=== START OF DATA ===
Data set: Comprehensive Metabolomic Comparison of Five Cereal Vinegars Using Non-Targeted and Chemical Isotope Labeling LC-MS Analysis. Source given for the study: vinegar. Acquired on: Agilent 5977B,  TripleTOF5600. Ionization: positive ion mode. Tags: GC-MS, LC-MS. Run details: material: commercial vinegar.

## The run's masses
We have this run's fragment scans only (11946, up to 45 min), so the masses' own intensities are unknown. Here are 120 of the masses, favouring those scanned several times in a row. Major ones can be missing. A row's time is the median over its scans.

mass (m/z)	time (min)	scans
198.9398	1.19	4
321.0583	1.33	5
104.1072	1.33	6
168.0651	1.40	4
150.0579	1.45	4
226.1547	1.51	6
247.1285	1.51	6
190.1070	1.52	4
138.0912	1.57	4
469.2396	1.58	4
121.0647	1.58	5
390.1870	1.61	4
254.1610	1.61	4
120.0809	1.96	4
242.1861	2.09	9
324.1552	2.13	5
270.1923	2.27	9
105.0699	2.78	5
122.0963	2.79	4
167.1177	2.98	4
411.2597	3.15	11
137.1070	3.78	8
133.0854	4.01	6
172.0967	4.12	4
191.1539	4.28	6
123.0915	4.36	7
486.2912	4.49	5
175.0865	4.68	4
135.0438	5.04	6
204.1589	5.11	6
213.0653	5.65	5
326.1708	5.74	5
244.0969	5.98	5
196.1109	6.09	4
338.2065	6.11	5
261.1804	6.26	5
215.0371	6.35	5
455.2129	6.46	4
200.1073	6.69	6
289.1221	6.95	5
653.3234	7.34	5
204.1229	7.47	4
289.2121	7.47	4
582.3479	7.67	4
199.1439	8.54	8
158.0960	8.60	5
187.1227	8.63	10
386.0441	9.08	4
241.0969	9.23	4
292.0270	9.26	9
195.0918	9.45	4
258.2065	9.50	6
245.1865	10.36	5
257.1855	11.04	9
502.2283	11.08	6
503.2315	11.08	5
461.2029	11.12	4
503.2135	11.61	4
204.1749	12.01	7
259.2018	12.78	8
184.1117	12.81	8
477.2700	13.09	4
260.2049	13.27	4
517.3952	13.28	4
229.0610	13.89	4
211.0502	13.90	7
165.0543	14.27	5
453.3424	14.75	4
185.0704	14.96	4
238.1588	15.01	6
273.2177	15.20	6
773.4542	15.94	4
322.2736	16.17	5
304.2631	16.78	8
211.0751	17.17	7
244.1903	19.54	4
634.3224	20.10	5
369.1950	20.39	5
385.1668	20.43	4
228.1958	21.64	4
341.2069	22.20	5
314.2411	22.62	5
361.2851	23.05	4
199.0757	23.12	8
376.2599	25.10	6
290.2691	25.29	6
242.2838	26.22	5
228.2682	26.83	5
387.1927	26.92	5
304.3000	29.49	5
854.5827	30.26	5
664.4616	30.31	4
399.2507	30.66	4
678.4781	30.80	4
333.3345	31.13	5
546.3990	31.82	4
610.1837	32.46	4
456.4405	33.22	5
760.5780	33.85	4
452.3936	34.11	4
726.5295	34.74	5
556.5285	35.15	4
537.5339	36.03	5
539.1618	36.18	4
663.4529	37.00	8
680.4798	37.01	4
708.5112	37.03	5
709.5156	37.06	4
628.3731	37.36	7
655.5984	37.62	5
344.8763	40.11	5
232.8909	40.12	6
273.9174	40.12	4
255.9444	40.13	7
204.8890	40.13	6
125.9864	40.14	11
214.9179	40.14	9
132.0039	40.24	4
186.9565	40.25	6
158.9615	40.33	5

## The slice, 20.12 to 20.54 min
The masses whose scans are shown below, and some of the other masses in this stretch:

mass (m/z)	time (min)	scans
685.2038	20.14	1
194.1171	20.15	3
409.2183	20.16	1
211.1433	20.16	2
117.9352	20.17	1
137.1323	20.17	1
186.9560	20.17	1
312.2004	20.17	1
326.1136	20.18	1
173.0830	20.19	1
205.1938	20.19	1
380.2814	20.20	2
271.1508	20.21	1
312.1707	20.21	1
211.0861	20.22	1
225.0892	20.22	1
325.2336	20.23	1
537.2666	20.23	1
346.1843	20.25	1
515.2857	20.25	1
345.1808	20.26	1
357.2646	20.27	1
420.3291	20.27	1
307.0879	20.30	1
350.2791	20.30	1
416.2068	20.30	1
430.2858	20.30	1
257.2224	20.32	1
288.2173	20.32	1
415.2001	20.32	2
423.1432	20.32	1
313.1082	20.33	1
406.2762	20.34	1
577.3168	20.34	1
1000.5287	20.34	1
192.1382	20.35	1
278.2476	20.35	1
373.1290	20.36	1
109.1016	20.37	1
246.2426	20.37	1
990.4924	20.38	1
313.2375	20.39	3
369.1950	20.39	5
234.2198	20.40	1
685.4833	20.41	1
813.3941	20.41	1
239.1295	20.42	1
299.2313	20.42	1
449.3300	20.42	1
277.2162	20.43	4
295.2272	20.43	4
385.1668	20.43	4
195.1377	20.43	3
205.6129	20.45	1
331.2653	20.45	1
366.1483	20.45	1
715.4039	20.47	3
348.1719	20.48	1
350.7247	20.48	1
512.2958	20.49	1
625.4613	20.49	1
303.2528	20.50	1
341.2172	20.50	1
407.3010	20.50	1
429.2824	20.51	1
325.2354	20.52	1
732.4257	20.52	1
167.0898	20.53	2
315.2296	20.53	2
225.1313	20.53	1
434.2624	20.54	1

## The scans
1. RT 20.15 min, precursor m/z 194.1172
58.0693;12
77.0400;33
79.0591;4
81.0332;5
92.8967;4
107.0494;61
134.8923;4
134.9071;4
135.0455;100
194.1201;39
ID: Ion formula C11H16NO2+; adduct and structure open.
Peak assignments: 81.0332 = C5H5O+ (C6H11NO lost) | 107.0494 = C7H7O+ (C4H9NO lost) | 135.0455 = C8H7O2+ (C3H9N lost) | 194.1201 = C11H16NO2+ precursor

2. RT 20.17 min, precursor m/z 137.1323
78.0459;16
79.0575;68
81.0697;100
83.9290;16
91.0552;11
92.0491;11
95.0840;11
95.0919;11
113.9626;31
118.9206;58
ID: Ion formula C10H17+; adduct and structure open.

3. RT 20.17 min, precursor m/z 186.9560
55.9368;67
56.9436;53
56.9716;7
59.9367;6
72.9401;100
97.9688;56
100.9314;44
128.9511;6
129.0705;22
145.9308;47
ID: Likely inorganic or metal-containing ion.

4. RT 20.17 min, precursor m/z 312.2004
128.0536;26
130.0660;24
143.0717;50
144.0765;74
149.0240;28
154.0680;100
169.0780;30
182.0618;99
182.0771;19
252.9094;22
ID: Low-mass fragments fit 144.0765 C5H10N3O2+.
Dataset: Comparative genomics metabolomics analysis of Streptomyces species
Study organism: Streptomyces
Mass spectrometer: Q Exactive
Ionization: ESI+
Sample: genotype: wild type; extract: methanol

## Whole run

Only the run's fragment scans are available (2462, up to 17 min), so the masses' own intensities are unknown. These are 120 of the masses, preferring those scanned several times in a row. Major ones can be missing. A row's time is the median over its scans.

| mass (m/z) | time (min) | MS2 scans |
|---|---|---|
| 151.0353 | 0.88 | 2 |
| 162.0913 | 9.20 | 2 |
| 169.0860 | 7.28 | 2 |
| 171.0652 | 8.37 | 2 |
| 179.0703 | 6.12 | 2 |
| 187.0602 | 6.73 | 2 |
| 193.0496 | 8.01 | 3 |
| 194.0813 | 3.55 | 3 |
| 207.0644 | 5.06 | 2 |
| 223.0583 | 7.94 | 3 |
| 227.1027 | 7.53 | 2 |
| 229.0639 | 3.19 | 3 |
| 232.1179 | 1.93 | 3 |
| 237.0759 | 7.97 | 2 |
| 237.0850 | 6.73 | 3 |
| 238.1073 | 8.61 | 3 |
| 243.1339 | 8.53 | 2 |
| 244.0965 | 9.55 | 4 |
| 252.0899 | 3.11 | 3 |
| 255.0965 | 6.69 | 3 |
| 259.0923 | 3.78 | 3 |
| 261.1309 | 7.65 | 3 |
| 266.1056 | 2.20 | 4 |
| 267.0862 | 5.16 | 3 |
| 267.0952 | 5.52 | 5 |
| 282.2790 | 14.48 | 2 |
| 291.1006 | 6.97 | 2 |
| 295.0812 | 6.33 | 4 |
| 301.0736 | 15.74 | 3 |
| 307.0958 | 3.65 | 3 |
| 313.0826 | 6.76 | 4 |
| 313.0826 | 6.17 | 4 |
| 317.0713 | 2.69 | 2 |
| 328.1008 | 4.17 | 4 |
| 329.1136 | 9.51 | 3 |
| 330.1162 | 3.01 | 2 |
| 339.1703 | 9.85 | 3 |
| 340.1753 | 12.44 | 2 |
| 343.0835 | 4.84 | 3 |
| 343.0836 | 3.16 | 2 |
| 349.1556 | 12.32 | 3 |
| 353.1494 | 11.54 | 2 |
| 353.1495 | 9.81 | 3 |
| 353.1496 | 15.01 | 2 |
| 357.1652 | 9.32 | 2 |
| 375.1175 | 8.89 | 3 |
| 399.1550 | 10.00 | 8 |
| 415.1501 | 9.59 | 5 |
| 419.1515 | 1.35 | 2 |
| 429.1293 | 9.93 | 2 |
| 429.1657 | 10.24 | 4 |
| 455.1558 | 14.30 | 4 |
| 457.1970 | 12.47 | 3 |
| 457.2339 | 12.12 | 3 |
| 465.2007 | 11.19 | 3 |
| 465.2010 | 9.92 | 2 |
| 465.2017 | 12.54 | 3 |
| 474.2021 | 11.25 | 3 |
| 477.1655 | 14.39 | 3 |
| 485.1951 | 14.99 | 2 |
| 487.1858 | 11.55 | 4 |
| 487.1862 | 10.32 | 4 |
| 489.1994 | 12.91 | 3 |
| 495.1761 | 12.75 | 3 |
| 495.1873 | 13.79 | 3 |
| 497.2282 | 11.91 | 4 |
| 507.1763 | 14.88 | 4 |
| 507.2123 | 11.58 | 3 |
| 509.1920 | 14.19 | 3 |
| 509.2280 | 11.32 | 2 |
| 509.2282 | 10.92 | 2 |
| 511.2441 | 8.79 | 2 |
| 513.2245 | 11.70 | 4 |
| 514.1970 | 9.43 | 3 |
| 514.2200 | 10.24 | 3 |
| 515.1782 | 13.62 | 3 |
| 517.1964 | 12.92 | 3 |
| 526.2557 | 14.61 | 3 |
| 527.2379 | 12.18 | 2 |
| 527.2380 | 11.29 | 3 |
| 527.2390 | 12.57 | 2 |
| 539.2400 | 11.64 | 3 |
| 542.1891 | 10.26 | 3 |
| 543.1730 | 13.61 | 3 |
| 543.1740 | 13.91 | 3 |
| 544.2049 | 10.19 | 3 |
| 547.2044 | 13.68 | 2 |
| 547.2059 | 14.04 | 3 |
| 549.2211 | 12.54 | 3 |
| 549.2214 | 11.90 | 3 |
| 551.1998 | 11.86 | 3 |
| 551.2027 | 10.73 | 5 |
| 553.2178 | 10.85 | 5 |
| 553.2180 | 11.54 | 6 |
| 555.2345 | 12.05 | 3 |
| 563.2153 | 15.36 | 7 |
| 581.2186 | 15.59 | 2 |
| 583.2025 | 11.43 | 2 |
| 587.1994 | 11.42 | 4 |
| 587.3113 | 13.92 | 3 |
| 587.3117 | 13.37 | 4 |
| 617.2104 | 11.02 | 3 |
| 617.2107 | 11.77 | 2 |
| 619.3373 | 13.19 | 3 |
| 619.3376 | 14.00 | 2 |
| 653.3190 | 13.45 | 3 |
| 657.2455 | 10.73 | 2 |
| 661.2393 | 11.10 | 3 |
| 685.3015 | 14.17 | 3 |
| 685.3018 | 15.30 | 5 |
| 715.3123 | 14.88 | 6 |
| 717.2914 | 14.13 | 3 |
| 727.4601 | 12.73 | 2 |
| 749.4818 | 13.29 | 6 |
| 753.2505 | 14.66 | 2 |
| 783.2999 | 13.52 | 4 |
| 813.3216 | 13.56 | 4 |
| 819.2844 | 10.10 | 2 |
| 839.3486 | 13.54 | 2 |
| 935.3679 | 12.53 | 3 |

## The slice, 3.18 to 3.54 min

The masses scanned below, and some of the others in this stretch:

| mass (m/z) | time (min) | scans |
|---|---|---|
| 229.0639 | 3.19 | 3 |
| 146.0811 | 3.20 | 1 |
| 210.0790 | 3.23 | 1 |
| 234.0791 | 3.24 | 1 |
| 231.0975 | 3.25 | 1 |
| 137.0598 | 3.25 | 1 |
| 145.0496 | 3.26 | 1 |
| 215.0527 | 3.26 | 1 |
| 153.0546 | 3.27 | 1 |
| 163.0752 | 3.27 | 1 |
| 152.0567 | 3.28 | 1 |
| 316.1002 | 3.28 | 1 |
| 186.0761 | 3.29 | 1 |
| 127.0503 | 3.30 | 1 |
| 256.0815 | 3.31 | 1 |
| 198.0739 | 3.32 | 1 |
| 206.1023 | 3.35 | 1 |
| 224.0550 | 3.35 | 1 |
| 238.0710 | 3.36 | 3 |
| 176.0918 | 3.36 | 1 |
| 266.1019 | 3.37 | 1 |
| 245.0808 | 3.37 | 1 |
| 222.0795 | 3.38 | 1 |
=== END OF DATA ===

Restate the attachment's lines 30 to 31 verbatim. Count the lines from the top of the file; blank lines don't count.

123.0915	4.36	7
486.2912	4.49	5